Jet Bellen | Staff Writer
In the 2016 Education Summit, the Senate Committee on Education, Arts, and Culture shared several bills that are aligned with the education sector’s vision and goals, to show its willingness in supporting the plans for reforms in the country’s educational system.
Speaking at the opening program of the 2016 Education Summit held last Thursday at the SMX Convention Center in Pasay City, Senator Paolo Benigno Aquino 4th, chairperson of the said committee, emphasized that the challenge for the government is not just in approving the P650 billion proposed budget for the education sector, but to make sure that its execution through proper government spending can be felt by Filipinos nationwide.
Aquino, in behalf of the committee, also discussed the bills that they are pushing for passage next year, such as the Senate Bill Number (SBN) 1050 or the Free Internet in Public Schools Act, which also includes the Department of Information and Communications Technology’s (DICT) plan for a nationwide internet access.
PARTNERS FOR EDUCATION | Senator Bam Aquino, chairperson of the Senate Committee on Education, Arts, and Culture, urges stakeholders from the private sector and the government to push for reforms in the educational system of the Philippines. (Photo from Senator Aquino’s Twitter account)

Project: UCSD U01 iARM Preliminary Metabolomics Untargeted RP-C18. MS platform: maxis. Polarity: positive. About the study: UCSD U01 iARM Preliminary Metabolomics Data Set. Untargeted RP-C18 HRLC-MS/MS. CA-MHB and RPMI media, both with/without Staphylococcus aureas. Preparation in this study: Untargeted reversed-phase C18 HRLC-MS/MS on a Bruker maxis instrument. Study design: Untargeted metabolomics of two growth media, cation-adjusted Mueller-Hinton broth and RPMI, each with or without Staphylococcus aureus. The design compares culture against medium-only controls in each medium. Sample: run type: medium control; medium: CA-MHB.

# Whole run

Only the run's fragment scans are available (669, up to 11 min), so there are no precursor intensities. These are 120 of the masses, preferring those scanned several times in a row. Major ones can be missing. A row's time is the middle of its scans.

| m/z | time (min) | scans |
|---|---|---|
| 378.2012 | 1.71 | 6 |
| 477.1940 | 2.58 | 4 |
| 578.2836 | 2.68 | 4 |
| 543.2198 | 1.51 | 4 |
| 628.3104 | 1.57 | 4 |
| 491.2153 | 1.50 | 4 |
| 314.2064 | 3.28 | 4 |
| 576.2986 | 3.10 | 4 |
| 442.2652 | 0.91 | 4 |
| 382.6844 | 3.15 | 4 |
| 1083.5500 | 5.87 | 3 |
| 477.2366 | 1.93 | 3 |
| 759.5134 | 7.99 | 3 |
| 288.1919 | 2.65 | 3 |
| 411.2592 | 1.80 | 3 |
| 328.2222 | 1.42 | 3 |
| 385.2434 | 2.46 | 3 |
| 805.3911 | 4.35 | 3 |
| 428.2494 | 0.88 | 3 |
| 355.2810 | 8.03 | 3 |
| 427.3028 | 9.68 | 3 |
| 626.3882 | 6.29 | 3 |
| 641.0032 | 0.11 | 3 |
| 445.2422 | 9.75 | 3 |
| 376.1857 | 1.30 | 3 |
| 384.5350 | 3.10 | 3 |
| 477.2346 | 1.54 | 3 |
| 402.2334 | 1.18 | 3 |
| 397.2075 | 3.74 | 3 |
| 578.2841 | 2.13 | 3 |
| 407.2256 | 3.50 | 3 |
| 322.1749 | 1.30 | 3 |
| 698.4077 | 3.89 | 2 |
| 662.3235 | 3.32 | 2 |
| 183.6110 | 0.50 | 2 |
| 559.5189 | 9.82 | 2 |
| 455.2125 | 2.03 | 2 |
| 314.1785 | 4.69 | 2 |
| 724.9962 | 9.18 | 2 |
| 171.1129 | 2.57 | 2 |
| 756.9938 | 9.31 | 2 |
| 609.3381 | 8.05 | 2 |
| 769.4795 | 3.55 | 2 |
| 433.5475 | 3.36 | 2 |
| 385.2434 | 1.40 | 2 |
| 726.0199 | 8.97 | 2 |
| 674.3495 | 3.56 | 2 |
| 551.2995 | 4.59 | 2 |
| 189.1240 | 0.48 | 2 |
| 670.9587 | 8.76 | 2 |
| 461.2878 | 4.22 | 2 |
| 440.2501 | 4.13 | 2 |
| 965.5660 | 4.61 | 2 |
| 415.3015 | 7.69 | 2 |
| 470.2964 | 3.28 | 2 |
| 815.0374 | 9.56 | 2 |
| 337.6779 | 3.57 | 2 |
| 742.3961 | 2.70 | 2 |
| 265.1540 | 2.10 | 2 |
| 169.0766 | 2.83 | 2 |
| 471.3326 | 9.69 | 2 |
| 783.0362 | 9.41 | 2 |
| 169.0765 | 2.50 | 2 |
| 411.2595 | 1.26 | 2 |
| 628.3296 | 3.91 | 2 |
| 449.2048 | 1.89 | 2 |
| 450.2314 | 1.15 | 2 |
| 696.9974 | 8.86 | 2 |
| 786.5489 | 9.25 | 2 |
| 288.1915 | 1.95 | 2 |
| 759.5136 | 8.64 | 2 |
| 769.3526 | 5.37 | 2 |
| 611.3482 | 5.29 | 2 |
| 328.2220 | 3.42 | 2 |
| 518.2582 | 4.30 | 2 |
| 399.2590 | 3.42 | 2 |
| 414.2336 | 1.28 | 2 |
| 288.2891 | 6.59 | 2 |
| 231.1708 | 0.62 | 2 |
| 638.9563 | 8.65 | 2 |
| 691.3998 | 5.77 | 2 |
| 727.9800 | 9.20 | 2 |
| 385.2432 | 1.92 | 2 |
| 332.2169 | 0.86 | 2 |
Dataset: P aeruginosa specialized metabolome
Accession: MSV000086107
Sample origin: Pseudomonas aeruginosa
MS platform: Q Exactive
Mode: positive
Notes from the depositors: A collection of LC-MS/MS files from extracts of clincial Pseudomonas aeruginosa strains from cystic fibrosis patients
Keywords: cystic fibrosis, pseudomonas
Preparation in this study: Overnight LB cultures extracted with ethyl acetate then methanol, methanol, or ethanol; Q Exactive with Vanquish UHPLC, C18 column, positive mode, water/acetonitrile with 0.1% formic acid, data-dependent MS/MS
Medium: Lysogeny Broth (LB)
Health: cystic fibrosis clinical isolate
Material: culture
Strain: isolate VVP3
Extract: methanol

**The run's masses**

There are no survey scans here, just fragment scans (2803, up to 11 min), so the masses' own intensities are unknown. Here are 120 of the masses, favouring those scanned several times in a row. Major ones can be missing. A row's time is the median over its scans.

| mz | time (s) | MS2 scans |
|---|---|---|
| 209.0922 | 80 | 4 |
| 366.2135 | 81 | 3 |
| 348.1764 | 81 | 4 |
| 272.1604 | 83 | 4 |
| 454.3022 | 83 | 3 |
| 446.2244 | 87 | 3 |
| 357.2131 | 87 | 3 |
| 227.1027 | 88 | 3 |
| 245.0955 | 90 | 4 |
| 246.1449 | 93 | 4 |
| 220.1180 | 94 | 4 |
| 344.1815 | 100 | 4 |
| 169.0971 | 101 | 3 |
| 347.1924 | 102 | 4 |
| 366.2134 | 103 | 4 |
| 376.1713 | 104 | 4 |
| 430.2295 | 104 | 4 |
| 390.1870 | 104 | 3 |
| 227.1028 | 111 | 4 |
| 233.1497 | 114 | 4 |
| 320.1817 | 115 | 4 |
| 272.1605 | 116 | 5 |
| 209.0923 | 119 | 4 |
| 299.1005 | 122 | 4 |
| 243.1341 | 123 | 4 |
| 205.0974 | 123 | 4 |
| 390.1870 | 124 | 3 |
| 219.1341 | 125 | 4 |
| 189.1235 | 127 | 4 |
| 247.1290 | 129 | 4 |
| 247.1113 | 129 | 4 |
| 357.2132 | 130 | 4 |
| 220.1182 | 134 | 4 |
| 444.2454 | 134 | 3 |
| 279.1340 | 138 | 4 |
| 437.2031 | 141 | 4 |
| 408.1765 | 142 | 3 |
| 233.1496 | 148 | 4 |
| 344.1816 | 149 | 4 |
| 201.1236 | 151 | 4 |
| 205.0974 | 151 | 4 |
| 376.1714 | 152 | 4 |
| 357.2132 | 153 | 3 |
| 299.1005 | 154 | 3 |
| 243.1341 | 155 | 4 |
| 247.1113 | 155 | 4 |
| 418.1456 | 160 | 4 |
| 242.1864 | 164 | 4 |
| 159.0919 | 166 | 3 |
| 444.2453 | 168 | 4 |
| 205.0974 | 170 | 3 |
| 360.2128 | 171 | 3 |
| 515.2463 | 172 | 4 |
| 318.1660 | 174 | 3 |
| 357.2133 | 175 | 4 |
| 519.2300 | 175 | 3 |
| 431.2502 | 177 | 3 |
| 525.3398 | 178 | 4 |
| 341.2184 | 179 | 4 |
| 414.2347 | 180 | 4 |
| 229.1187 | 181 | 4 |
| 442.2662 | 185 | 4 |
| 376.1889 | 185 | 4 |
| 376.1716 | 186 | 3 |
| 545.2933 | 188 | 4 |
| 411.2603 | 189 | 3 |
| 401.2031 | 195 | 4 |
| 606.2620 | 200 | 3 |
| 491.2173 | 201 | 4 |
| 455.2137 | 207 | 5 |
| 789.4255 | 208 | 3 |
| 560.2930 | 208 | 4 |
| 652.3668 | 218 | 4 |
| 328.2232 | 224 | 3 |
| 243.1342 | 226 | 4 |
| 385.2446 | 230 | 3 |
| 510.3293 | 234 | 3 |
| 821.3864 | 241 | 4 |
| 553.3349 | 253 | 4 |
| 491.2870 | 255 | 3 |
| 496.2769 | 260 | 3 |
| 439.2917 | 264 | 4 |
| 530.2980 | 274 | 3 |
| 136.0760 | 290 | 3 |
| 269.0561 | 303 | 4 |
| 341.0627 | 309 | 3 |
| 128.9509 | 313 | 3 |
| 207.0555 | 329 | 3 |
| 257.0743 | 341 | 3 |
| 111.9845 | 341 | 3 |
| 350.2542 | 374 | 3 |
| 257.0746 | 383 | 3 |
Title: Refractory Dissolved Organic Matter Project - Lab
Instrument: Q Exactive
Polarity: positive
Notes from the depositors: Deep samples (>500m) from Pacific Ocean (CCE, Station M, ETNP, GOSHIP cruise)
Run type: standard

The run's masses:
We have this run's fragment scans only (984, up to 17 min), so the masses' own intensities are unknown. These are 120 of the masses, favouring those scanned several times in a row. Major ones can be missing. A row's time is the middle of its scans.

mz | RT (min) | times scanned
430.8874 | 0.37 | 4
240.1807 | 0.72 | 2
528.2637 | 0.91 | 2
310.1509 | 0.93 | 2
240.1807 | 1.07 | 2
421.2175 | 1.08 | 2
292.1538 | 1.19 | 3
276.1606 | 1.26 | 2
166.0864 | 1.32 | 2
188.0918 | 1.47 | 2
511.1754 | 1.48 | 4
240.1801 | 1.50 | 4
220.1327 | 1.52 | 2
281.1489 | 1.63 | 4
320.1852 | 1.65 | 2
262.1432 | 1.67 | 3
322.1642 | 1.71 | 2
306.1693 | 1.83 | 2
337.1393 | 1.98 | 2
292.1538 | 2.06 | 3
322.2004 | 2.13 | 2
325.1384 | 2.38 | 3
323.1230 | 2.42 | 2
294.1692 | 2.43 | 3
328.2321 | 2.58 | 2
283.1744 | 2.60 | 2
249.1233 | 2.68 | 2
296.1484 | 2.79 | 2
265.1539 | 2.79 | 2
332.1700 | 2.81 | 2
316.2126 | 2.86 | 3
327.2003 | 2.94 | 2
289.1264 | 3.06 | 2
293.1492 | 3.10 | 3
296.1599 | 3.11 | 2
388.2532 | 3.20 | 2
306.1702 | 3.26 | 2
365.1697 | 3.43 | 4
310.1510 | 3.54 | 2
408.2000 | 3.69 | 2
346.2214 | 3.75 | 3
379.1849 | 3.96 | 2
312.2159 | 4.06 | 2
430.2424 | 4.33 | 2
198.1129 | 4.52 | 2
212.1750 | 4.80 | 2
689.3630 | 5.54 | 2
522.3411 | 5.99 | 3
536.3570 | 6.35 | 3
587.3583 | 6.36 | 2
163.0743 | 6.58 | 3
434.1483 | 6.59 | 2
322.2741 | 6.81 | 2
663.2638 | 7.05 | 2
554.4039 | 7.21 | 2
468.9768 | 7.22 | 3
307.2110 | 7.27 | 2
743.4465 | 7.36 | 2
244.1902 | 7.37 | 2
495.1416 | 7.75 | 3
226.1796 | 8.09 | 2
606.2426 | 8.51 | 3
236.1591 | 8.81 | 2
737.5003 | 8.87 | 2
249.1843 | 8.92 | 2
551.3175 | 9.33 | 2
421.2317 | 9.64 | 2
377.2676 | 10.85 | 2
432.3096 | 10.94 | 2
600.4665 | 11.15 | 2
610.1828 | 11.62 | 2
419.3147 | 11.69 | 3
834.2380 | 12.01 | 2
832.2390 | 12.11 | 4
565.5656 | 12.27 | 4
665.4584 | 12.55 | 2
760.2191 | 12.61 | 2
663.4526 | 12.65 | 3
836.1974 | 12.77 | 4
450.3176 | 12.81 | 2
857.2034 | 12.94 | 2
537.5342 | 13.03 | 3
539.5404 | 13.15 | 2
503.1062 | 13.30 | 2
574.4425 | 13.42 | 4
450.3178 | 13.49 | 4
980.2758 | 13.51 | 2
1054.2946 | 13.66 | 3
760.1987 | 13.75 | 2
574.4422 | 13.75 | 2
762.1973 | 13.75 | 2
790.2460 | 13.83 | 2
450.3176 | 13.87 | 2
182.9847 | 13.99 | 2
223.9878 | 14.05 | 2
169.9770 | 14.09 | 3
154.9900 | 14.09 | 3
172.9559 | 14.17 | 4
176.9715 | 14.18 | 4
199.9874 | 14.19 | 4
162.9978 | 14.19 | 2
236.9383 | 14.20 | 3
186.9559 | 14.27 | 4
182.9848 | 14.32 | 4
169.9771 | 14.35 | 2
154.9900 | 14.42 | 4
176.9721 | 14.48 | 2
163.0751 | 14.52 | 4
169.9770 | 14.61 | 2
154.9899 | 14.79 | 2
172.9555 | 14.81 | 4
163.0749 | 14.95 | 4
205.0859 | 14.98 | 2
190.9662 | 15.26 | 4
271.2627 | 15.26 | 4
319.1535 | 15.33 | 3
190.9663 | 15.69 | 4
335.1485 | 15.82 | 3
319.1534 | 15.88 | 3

Other bills were also elaborated, such as SBN 172 or the Abot Alam Act, which will institutionalize the Alternative Learning System (ALS) for out-of-school youths; SBN 170 or the Trabaho Centers in Schools Act, which aims to organize effective employee placement offices in high schools to link graduates to relevant industry opportunities; and SBN 177 or Free Higher Education for All Act, that will provide equal access to higher education for underprivileged Filipino students.
“In the Senate, we are trying our best to push for these reforms,” he said. “We will work hand in hand with the different stakeholders here to make sure that these reforms are done.”
Before the end of his speech, Aquino reminded the audience about the National Achievement Test (NAT) scores of schools in Lope de Vega, Northern Samar, where students at that time, 12 years ago, had higher scores than those in Quezon City. This happened, despite of differences in quality of equipment and in the number of classrooms between the two locales.
The story was used as an example and an invitation for all government and private sectors and agencies concerned to promote a better system of education in the country.
“In Lope de Vega, the principal and school heads were able to convene with the different stakeholders to really work together and focus on the quality of education,” Aquino added. “This is a time where we can all come together to really take our educational system to the next level.”